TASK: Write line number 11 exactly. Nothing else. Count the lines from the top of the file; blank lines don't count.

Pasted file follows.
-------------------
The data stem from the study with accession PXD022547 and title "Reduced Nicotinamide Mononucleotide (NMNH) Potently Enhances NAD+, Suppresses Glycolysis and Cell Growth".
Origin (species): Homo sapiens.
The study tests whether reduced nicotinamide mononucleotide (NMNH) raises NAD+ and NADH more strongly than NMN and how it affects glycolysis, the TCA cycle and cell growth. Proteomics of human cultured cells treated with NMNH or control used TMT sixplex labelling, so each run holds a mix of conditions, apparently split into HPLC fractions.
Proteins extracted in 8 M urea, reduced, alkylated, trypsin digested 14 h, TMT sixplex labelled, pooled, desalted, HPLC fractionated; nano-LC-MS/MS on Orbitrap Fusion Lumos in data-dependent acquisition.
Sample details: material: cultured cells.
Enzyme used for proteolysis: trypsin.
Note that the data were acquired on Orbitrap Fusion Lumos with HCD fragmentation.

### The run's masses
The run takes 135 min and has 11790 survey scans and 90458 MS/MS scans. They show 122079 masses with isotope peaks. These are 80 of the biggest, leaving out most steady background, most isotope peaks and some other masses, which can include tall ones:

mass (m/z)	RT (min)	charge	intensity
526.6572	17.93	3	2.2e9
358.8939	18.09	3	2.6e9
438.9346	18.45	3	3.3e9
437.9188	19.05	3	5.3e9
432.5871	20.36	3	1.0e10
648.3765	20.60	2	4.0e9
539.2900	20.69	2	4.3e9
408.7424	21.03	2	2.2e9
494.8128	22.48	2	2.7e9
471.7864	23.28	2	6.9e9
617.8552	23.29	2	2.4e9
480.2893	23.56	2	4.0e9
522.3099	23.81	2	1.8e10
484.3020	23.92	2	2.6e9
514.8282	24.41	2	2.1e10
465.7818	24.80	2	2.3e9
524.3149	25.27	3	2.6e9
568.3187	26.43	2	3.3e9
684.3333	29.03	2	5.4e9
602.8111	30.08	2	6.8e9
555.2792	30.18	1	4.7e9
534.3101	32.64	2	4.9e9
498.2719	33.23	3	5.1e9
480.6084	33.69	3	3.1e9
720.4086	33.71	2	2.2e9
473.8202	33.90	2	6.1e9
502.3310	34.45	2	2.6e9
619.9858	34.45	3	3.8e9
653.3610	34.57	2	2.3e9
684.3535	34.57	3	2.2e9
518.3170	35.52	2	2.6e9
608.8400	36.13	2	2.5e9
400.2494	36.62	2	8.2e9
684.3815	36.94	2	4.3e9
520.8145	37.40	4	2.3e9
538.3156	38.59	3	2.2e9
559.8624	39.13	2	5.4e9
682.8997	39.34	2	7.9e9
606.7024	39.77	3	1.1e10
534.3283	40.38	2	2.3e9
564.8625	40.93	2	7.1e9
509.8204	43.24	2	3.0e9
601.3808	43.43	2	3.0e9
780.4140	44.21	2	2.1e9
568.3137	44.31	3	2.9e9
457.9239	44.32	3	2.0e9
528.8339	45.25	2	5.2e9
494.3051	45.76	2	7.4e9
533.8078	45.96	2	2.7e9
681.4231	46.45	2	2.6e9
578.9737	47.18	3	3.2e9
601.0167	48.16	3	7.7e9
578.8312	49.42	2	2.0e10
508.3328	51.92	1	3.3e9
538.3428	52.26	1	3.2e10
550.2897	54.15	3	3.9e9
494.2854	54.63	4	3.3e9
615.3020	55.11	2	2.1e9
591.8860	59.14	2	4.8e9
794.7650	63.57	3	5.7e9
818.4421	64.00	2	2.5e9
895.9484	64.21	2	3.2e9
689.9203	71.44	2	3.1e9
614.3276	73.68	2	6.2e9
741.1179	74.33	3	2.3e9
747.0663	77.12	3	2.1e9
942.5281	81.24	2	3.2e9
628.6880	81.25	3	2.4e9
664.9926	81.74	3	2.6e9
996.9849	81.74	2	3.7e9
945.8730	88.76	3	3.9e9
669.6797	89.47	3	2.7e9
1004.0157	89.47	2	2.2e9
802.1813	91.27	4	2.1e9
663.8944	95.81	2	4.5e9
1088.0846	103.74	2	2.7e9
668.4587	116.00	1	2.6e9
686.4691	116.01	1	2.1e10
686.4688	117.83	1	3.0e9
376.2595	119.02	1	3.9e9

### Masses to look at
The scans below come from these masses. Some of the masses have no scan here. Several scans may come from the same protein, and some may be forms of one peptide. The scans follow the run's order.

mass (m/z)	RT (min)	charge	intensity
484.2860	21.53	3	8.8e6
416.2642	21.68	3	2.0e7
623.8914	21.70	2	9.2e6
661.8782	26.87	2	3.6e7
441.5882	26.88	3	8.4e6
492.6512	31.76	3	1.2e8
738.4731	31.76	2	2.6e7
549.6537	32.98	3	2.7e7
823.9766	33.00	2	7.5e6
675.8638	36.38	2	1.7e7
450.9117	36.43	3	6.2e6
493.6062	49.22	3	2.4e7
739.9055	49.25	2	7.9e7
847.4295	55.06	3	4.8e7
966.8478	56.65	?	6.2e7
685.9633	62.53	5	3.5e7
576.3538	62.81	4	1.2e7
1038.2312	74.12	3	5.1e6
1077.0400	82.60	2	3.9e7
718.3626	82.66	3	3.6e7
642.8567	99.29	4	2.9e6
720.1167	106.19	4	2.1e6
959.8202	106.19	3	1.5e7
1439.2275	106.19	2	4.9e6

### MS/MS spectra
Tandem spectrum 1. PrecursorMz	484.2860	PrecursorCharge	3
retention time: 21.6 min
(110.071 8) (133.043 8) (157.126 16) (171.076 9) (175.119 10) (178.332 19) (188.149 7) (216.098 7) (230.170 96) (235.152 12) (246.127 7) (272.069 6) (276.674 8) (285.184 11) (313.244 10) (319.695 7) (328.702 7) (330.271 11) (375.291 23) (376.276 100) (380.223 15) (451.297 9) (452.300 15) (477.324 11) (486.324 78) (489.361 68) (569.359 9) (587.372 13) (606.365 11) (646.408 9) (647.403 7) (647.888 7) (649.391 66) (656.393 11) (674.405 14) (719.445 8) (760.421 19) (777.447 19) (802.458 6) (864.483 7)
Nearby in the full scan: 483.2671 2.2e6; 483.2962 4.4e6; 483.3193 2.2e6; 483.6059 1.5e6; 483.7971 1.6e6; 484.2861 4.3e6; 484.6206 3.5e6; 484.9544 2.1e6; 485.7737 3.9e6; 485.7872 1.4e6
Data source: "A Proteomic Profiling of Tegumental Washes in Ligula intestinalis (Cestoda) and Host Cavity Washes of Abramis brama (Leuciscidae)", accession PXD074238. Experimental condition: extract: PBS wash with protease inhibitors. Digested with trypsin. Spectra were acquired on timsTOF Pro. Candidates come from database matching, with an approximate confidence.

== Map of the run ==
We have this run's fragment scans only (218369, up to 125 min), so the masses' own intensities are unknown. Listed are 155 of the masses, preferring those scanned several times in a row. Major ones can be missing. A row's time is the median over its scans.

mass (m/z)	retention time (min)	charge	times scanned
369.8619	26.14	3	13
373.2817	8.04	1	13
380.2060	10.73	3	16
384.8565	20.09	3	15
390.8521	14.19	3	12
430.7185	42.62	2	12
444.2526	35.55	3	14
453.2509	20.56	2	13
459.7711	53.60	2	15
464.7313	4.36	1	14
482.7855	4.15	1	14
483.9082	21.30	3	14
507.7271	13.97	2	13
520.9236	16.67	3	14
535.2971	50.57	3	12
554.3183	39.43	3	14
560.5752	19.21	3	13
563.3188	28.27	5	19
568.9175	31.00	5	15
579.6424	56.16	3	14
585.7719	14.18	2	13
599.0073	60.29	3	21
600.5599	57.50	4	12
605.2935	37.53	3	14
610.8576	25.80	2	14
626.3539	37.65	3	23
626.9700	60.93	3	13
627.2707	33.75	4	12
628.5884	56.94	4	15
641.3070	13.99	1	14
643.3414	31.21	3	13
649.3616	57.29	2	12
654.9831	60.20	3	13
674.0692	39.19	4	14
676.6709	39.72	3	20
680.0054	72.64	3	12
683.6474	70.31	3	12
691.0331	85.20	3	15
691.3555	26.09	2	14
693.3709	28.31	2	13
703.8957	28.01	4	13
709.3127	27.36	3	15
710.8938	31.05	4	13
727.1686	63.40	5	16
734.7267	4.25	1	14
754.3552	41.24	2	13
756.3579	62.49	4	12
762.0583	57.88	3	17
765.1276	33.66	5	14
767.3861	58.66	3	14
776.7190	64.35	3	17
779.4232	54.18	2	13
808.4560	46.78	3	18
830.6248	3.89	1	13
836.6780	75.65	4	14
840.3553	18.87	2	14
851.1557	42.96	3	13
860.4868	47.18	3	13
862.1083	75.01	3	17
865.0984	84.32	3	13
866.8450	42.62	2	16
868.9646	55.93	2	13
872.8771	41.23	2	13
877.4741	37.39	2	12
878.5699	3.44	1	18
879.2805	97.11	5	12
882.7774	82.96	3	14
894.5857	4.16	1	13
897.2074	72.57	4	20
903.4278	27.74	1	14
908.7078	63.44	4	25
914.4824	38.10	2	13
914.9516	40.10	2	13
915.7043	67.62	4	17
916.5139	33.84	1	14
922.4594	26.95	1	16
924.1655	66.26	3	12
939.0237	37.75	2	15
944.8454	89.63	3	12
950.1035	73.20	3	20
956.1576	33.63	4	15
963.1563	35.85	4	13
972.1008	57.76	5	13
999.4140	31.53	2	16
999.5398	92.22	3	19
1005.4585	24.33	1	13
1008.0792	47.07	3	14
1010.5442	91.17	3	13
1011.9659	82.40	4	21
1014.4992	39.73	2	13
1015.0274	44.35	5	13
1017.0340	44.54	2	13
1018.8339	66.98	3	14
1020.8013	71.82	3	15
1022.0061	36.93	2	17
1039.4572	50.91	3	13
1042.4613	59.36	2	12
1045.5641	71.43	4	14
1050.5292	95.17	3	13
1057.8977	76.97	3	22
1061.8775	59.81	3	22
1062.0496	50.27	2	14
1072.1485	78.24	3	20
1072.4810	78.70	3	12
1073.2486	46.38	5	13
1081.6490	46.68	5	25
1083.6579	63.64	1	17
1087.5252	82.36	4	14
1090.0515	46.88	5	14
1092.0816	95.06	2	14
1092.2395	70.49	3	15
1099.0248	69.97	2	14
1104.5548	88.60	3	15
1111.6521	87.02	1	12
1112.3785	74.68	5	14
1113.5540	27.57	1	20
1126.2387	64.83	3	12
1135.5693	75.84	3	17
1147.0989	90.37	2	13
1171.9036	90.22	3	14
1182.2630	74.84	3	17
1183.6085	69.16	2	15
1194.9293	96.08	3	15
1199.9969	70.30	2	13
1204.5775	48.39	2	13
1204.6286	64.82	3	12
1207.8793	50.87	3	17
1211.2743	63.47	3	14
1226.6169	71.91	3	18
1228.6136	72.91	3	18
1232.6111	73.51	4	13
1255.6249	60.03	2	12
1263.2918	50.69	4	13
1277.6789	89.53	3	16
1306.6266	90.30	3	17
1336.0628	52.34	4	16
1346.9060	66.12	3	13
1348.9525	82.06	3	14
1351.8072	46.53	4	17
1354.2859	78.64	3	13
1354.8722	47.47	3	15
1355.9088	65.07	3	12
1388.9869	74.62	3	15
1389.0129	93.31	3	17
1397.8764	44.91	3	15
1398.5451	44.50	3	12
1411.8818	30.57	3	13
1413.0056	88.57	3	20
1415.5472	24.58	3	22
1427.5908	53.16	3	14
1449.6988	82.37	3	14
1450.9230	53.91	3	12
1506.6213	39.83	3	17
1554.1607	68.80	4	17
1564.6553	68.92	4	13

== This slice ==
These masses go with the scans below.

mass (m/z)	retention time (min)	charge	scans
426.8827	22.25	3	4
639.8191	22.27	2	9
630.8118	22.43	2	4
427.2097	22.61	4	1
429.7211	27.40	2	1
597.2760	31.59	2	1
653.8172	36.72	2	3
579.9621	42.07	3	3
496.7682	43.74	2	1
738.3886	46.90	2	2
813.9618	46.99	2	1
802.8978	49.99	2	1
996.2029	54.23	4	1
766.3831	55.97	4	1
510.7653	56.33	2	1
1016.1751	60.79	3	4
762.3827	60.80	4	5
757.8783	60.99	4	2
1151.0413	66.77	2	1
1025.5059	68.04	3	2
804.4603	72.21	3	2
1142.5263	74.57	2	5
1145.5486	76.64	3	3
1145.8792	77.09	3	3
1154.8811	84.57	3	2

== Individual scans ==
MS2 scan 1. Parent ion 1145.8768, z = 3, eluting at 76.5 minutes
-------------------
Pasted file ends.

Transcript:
526.6572	17.93	3	2.2e9